GPs told to 'coach' parents on healthy behaviour to prevent child abuse

GPs should 'coach' parents on healthy behaviour, including how to drink alcohol responsibly, to better protect children against maltreatment, according to an expert review of GPs' role in safeguarding.

GPs should monitor and coach parents in vulnerable families, the report says (Photo: Jason Heath Lancy)
GPs should monitor and coach parents in vulnerable families, the report says (Photo: Jason Heath Lancy)

The review found cases of child maltreatment are being missed by NHS and social services but that GPs were well placed to take on a greater role in identifying those at risk and taking direct steps to prevent abuse.

However, experts warned that GPs may not have enough time to fully engage with families' problems without reorgnisation of care and investment in general practice.

The call goes beyond GPs' current safeguarding duties and urges GPs to be proactively involved in offering long-term support and monitoring of children and family members.

The report, The GP’s role in responding to child maltreatment, was published by the RCGP, the National Society for the Prevention of Cruelty to Children (NSPCC) and researchers from University College London (UCL) and the University of Surrey.

Just one in nine children experiencing maltreatment receives a protection plan from social services, the NSPCC says.

Greater role for GPs

The report argues that GPs, as the first point of contact for many families, could work more closely with social care to highlight issues such as child neglect and emotional abuse.

GPs should use 'monitoring, coaching and advocating' skills to help parents with issues that affect their children, such as alcohol use or mental health problems.

Coaching involves 'motivational interviewing', in which GPs encourage parents to take responsibility for their health and change their behaviour.

Yet authors admitted there was a lack of evidence around the safety and efficacy of direct responses to maltreatment-related concerns by GPs.

GPs taking part in previous studies into coaching and advocacy interventions had also warned the strategy could backfire.

Warning over patient-doctor relationship

They were concerned that if the doctor-patient relationship was not sufficiently strong, 'attempting to "coach" patients might scare them away from using services and a dysfunctional doctor-patient relationship might promote tolerance of "bad" behaviour by doctors or may make GPs more likely to miss new and serious symptoms'.

Report authors concluded such an approach was likely to be feasible in general practice, but challenges exist around costs and the integration with other services.

Dr Maureen Baker, RCGP chairwoman, said: 'GPs do the best they can to ensure that children are kept safe and well. By recognising early signs of strain in children and their families, which may involve physical or emotional symptoms, GPs can be of real help and in some cases help prevent situations or conditions getting worse.'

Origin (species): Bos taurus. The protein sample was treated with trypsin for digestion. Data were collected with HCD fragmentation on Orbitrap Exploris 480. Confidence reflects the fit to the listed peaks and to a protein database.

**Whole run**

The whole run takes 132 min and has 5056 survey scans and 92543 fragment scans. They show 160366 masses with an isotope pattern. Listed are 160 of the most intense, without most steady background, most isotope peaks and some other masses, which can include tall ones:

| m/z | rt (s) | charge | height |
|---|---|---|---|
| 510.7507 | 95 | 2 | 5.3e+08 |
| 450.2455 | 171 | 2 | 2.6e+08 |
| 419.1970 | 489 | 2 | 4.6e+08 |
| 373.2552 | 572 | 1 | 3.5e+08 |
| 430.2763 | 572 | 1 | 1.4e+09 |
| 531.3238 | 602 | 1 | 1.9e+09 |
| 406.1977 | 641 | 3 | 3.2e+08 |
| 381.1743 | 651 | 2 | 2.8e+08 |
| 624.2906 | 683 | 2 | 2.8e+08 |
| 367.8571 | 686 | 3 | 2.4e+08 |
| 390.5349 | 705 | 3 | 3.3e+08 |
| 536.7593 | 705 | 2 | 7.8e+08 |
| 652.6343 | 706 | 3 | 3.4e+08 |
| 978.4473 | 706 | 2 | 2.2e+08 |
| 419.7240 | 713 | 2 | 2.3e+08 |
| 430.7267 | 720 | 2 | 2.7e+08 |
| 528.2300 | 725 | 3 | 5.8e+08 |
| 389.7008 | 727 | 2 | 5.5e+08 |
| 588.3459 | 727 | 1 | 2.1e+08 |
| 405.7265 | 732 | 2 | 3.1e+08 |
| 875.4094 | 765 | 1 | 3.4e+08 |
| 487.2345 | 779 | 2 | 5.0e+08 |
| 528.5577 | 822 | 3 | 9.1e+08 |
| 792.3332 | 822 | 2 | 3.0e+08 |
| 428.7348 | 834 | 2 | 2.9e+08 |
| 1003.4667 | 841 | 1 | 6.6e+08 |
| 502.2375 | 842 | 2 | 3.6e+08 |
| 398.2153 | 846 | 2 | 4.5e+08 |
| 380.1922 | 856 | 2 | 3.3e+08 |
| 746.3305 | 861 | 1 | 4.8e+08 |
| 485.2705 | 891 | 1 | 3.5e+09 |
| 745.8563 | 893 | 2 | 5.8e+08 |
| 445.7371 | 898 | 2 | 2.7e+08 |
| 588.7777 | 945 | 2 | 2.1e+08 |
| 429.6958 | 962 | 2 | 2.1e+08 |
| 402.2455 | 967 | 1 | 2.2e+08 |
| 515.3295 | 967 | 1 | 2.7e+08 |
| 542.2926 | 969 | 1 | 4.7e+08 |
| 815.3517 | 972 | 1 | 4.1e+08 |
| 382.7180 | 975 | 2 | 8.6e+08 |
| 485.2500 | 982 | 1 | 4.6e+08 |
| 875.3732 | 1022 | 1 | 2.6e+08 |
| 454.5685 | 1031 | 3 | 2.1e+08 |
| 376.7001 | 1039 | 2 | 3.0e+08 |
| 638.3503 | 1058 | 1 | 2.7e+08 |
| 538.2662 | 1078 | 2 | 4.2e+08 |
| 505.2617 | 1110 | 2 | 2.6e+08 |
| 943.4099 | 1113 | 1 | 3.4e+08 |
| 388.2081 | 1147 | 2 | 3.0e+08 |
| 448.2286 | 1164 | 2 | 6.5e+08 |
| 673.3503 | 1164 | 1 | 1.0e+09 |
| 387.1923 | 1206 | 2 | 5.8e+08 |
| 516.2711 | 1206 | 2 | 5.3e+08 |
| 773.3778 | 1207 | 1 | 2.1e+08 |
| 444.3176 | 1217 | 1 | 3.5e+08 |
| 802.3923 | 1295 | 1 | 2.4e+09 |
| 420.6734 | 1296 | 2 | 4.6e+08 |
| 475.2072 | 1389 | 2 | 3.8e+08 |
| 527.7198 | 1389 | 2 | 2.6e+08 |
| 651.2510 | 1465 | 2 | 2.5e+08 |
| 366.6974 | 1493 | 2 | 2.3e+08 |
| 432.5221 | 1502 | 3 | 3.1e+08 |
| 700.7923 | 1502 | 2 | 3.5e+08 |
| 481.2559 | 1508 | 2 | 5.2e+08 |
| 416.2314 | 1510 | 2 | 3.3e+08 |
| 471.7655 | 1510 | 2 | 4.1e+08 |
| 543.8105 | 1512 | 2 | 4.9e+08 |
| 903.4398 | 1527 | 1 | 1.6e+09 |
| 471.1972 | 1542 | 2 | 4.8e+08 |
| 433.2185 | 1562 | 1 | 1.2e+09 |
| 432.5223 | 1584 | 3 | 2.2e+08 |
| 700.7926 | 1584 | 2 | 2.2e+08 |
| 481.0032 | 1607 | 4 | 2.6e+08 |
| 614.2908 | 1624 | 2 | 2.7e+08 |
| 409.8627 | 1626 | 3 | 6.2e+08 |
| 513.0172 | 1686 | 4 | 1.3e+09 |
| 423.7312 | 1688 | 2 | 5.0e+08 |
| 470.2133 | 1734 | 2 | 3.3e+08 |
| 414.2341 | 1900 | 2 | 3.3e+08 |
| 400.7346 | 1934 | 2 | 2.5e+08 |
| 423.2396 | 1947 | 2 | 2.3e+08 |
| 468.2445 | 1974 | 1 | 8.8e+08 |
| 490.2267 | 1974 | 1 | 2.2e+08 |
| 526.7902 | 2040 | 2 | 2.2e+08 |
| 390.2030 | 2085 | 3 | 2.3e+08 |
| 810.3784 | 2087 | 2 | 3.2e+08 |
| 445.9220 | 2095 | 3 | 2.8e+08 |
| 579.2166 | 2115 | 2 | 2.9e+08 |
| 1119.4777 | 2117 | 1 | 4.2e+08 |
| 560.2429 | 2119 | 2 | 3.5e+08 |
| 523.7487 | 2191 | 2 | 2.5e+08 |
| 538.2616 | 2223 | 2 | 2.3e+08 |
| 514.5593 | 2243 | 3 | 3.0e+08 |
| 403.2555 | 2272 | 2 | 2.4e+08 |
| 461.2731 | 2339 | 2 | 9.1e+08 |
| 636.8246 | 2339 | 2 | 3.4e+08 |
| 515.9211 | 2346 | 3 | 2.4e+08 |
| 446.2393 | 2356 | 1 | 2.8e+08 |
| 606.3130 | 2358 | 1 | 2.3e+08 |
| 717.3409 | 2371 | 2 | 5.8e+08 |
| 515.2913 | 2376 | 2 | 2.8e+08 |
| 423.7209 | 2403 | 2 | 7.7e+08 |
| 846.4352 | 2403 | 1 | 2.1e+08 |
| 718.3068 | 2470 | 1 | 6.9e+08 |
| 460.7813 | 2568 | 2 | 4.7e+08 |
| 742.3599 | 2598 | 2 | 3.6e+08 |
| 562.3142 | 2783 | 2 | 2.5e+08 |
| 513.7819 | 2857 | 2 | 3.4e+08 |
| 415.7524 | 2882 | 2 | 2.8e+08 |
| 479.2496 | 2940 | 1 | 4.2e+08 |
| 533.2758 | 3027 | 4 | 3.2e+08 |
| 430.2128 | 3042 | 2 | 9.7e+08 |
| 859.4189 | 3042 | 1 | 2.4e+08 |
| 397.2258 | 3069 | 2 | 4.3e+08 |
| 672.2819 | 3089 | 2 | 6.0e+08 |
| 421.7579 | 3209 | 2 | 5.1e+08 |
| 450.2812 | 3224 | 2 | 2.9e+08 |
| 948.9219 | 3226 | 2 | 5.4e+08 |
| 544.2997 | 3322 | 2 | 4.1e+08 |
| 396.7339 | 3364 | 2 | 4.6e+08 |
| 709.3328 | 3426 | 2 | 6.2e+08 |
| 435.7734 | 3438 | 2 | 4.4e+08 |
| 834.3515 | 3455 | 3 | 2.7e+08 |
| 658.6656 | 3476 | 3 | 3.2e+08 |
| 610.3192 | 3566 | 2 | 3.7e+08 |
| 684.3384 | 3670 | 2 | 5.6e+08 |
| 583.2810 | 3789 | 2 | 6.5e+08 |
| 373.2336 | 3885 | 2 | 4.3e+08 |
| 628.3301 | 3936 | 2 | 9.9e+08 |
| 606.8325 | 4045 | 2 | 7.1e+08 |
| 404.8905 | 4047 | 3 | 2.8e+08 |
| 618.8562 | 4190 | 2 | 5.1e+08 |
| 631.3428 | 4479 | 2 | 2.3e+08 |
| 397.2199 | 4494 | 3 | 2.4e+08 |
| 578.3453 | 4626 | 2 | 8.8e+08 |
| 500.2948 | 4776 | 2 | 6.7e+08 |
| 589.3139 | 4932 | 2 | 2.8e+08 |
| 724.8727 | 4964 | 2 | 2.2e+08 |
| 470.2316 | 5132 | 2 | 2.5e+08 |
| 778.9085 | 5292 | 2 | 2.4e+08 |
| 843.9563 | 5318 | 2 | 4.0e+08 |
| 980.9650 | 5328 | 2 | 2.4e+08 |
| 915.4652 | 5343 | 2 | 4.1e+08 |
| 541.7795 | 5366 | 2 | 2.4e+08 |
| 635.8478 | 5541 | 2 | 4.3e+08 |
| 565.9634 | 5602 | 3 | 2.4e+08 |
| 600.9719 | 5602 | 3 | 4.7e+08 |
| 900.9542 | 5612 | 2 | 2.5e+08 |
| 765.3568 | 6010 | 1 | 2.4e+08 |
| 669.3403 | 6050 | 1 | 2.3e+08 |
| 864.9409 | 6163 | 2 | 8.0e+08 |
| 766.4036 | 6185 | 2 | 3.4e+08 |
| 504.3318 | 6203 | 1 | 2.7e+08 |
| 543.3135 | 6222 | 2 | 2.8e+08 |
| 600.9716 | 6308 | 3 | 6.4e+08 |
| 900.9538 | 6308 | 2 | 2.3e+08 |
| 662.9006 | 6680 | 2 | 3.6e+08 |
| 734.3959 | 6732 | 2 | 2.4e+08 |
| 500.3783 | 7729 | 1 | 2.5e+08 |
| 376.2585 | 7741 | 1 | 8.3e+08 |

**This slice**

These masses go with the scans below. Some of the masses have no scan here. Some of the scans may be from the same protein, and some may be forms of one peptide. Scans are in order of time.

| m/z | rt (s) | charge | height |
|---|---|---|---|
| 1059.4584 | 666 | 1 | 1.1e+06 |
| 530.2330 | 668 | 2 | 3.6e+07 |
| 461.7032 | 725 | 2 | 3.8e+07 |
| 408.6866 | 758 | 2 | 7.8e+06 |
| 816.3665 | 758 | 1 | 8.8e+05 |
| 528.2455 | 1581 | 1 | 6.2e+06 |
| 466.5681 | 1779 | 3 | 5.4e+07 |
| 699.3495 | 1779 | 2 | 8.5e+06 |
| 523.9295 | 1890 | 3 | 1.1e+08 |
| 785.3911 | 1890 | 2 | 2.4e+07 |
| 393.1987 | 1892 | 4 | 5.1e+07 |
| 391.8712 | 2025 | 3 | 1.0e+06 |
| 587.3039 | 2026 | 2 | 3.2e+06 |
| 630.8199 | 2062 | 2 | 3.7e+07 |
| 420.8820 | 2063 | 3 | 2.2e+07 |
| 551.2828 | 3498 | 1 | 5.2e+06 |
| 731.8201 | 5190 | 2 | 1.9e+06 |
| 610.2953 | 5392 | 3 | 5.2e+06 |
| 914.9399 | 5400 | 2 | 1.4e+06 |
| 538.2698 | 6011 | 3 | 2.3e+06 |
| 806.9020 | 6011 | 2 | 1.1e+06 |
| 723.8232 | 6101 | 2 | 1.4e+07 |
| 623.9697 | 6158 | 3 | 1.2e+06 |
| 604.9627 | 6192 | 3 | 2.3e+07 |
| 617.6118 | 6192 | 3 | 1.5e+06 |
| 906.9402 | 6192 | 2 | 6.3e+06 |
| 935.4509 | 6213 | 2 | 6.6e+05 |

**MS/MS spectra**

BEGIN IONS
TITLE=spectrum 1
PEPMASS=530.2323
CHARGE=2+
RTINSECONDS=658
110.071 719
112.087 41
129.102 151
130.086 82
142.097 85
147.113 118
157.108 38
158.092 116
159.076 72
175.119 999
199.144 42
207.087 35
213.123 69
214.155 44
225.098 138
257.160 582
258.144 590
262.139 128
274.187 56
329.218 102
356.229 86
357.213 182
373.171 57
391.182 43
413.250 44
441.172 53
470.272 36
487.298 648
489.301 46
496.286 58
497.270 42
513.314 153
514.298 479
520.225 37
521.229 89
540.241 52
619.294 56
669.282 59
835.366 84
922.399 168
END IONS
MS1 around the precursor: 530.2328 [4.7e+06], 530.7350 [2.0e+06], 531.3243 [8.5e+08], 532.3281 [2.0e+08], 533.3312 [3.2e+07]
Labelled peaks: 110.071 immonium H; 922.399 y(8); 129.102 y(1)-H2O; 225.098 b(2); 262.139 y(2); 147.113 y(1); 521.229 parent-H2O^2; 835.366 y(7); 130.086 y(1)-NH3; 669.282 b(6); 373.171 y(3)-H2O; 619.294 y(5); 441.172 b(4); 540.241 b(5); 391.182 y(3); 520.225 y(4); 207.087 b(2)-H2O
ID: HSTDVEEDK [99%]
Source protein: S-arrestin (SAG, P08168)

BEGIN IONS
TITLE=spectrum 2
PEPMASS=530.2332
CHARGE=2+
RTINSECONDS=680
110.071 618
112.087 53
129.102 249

It was 'unacceptable' that only half of trainee GPs undertake a specialist paediatric placement, she said, adding that the RCGP was campaigning to extend GP training to four years to increase emphasis on child health and mental health.

Jenny Woodman of the UCL Institute of Child Health, lead author of the report, said the findings were 'positive' and showed GPs can help vulnerable families.

'Policy and guidelines focus on the GP’s role in referring children to social care services, but this is only a small part of what GPs can do. Policy makers should look at what is already happening in some GP practices and think about the policy and other services that can support GPs to use their skills as family doctors to help maltreated children and their parents.'

Investment needed to free up GP time

Chris Cuthbert, NSPCC head of strategy and development, said: 'By spotting opportunities to help families face to face, and to intervene before problems become chronic, GPs could ultimately reduce the number of children needing to enter the child protection system.'

Surrey GP Professor Simon de Lusignan of the University of Surrey said front-line pressures prevented GPs having the time to explore complex social and family issues impacting a child's health and wellbeing.

He said: 'Reorganising care so that there is more time given to those who need it - in this context, children who are at risk or who are maltreated - can only improve general care and help keep families together and children safe from harm.'

Key messages for GPs

GPs should:

  • Recognise that they can contribute to a public health approach to child maltreatment through directly responding to families as well as participating in the statutory child protection system.

  • Use core skills of general practice to facilitate and enact direct responses to families with maltreatment-related concerns, including:

    • developing and maintaining a strong doctor-parent and doctor-child relationship.

    • monitoring, coaching and advocating for families and providing opportune healthcare to children and parents.

  • Work sensitively to support parents caring for children and to encourage engagement with primary care and at the same time take action to keep children safe.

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